Scripture: Seeing the crowds, he went up on the mountain, and when he sat down, his disciples came to him. And he opened his mouth and taught them, saying: “Blessed are the poor in spirit, for theirs is the kingdom of heaven. Matthew 5:1-3 ESV
Observation: The Sermon on the Mount, as the early church fathers coined for this first of Jesus’ five sermons that Matthew presents in his Gospel, likely took place on a hillside in Galilee (since there are no mountains in this region). “Disciples” (v.1) refers not to the Twelve since Jesus had only called four to follow him at this point. And it does not refer to devoted followers but the “great crowds” of the closing verse of chapter 4.
Of focus for the following eight Daily Focus devotions, verses 3-10 comprise the “blessed” statements that are known as the Beatitudes (from the Latin beatitudo, which means blessed). But the term “blessed” means much more than happiness: it refers to God graciously invoking his all-encompassing favor on the person. And while verse 11 begins with the blessed, it is an expansion of verse 10. Hence, scholars concur that there are a total of eight.
Being the study of today’s Daily Focus, Jesus’ first blessing addresses the disposition of an impoverished spirit, for those who exude this manner of life gain the kingdom of heaven. Based on Luke’s Sermon on the Plain, which cites the same blessing without mentioning “spirit,” some argue Matthew spiritualized this first blessing. As D.A. Carson contends, “the poor” in the Old Testament has spiritual overtones that point to those under economic or social distress, understanding that they, more likely than a wealthy person, will have confidence in God alone. Thus, it aligns with passages that speak of God’s favor on the lowly and contrite in spirit (e.g., Isaiah 57:15; 66:2).
Takeaway: Jesus’ address to the poor in spirit does not implicitly show a lack of concern for the materially poor. Indeed, as we read on, Christ challenges his followers to give to those in need without question. Still, neither wealth nor poverty ensures a closer relationship with the Lord, bringing spiritual blessings. But genuine spiritual poverty is marked by humility before God. Indeed, much rabbinic commentary praised the virtues of “meekness” and “spiritual poverty” (Felix Bohl, “Die Demut als hochste der Tugenden,” Biblische Zeitschrift 20 : 217–23).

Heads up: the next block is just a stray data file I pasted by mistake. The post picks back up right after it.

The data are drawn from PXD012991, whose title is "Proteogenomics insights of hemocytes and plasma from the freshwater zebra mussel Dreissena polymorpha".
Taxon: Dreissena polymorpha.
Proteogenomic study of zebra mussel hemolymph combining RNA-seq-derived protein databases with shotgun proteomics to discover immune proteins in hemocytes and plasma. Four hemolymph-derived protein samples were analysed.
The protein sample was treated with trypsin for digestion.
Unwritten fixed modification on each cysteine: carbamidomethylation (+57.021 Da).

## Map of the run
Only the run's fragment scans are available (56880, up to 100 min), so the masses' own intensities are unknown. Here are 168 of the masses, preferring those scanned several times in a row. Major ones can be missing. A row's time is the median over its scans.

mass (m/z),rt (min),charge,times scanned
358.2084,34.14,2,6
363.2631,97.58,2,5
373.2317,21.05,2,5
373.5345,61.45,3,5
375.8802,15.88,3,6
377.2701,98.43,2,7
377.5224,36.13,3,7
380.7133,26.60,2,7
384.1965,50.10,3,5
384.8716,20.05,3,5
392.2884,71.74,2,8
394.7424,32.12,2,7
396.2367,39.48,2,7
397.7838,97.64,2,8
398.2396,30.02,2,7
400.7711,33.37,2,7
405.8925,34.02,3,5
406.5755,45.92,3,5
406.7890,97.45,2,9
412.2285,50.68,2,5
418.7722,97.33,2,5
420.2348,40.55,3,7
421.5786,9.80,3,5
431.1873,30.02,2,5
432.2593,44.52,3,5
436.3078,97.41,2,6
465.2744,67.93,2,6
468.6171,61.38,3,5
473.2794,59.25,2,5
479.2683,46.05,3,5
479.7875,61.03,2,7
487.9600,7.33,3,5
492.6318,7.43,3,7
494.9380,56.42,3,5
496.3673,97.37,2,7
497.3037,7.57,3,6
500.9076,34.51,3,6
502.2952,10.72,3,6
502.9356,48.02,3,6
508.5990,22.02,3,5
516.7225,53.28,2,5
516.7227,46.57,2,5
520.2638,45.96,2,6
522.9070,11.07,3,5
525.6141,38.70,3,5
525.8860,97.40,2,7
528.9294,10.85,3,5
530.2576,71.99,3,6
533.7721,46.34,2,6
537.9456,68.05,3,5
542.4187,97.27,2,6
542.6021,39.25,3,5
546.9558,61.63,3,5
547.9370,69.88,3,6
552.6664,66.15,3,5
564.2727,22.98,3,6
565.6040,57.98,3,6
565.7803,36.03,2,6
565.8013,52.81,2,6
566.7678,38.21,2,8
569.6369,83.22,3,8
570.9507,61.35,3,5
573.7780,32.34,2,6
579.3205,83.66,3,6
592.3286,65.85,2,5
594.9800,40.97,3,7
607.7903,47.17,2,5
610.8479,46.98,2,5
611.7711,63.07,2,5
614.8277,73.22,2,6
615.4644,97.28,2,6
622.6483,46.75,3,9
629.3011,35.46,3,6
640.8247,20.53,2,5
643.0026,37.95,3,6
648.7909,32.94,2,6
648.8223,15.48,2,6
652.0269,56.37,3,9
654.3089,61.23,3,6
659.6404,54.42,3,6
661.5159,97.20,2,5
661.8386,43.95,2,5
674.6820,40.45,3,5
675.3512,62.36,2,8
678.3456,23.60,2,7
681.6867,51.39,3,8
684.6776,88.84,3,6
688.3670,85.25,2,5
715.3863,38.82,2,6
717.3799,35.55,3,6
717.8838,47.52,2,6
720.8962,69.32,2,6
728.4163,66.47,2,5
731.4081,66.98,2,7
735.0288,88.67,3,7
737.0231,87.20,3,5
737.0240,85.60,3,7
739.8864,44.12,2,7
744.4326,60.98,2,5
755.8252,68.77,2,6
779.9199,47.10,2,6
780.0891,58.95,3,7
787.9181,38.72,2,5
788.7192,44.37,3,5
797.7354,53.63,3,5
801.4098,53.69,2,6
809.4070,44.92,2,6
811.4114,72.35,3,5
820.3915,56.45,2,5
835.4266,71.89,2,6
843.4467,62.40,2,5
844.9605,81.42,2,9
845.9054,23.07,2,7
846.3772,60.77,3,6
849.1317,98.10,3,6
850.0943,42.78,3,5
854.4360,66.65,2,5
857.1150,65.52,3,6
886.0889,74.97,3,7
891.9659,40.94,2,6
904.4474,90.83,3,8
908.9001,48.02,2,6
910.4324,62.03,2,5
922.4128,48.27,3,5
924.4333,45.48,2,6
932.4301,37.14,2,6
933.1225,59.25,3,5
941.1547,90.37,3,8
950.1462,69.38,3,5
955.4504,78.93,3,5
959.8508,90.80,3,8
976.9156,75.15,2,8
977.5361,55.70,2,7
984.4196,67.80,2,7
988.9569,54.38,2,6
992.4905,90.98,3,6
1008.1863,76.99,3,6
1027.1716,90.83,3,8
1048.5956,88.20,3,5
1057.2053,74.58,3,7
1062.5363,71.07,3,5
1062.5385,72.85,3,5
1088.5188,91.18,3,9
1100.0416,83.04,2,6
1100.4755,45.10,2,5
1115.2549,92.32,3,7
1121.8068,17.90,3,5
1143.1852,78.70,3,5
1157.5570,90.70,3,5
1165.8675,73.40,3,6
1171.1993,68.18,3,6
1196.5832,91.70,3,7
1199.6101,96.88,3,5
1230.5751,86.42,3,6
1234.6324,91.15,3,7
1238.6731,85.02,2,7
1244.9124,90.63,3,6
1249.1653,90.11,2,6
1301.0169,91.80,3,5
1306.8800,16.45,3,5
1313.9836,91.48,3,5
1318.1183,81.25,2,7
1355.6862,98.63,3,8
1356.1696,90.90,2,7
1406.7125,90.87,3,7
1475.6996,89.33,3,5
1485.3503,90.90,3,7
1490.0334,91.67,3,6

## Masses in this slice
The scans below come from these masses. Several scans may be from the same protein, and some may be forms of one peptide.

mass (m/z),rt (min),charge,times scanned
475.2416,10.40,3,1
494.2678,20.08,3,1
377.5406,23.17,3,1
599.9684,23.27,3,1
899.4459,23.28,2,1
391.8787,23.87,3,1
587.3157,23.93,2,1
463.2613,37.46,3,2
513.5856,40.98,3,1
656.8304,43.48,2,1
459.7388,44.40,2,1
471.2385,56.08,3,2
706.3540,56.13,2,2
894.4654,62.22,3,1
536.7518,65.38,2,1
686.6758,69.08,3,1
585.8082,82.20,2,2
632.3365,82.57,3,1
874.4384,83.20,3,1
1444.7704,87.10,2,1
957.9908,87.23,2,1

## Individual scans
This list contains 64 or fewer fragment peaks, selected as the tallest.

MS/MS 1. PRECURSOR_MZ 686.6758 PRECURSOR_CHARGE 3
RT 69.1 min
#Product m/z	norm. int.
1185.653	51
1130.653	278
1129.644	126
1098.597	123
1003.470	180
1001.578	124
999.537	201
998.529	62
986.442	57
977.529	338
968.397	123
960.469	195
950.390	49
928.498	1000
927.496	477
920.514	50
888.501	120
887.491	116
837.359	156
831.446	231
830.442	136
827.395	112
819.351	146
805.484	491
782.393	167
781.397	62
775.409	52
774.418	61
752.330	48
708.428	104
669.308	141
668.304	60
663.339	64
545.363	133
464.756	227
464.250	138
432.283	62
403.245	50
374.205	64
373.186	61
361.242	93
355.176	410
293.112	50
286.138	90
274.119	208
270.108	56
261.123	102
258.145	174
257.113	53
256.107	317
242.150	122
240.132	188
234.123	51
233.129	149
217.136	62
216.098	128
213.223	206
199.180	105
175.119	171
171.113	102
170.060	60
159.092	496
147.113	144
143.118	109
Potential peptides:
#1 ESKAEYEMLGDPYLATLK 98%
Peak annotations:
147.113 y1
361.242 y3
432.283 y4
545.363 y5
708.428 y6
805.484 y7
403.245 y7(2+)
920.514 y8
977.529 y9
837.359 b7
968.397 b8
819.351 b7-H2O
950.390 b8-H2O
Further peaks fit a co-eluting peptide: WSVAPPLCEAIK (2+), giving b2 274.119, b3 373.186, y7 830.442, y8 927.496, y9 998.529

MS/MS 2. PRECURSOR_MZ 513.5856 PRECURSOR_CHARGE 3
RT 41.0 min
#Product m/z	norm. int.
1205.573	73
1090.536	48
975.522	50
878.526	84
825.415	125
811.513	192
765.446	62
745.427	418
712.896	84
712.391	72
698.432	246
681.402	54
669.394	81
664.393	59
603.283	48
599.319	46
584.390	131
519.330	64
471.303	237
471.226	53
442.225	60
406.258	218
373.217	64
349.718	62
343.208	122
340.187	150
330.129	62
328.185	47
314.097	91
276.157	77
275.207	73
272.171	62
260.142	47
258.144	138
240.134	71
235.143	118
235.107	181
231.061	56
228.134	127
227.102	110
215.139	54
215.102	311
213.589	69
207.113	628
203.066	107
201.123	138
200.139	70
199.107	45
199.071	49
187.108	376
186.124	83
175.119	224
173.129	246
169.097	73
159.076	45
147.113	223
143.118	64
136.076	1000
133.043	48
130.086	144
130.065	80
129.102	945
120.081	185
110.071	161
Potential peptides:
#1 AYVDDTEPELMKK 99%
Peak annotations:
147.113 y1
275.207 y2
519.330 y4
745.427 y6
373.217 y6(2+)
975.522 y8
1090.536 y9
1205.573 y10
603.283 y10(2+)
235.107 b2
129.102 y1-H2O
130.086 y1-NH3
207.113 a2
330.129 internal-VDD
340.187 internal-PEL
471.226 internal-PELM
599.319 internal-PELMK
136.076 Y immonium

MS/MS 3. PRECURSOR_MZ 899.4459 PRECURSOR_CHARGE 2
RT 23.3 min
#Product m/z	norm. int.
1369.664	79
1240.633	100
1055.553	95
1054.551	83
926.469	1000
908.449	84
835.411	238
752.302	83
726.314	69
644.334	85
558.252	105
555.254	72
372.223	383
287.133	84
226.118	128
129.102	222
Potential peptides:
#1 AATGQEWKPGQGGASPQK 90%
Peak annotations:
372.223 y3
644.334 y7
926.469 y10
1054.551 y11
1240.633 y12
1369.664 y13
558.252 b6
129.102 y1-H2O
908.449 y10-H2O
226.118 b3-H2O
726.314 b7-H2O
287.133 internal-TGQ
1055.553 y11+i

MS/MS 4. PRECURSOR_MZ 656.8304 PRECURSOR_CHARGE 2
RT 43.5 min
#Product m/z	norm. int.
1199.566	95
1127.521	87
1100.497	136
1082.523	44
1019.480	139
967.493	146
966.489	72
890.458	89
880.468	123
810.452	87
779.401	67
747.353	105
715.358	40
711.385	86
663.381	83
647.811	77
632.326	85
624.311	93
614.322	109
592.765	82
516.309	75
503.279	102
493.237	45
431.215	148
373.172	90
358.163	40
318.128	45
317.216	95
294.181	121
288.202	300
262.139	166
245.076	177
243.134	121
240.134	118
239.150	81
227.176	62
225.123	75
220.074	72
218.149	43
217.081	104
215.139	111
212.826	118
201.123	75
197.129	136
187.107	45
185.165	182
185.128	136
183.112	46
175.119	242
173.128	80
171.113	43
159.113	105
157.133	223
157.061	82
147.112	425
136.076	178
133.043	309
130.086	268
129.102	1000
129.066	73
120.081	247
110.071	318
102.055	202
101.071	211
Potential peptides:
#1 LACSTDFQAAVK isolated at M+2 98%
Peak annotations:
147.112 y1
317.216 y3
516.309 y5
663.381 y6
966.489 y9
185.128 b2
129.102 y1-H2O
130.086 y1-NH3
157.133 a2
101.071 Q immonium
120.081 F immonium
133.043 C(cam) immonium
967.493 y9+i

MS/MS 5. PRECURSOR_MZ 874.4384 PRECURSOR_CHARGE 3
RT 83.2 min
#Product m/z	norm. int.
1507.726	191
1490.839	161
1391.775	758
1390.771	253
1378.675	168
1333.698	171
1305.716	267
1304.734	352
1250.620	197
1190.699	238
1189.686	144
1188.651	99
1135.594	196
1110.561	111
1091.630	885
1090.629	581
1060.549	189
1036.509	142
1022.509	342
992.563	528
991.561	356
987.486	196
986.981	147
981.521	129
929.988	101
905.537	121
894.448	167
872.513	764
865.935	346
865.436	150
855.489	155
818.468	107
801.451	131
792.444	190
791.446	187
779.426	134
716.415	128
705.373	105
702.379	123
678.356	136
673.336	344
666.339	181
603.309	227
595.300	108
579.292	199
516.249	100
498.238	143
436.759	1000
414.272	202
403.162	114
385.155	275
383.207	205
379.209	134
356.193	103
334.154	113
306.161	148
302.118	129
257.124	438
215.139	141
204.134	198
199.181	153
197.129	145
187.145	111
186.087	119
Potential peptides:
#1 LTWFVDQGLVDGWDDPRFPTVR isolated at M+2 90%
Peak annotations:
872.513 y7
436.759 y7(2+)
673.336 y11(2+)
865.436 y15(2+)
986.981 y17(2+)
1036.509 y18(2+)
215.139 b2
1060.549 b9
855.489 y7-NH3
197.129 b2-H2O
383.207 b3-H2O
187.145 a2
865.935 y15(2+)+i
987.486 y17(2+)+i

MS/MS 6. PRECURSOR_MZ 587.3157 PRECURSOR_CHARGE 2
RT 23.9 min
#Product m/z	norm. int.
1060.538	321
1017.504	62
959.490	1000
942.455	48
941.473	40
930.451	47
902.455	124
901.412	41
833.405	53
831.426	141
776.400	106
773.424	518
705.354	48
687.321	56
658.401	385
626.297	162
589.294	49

To clarify, one who is poor in spirit does not lack fortitude or courage, but they understand the depth of humankind’s sinful nature and acknowledge their spiritual bankruptcy. As D.A. Carson eloquently states, “The kingdom of heaven is not given on the basis of race (cf. 3:9), earned merits, the military zeal and prowess of Zealots, or the wealth of a Zacchaeus. It is given to the poor, the despised publicans, the prostitutes, those who are so “poor” they know they can offer nothing and do not try. They cry for mercy and they alone are heard” (The Expositor’s Bible Commentary: Matthew, p. 132). In other words, the spiritually poor know that while they are unworthy, they can confidently trust in and rely on the utterly worthy one: Jesus Christ. And thus, their disposition of abject spiritual poverty brings blessings of shalom peace, contentment, and joy here and now, and an inheritance in our Lord and Savior’s kingdom of heaven.
Prayer: Father God, we thank you for your Son who denied his divine prerogative and assumed the disposition of a man of sorrows, identifying with the poor in spirit. Knowing that we cannot even take the first step alone, would you please invoke your Holy Spirit to lead us to an awareness of our spiritual bankruptcy and the depth of your glorious grace in Christ so that we might live the blessed life of the poor in spirit? Amen.
Rev. Gordon Green, M.Div., M.A. Counseling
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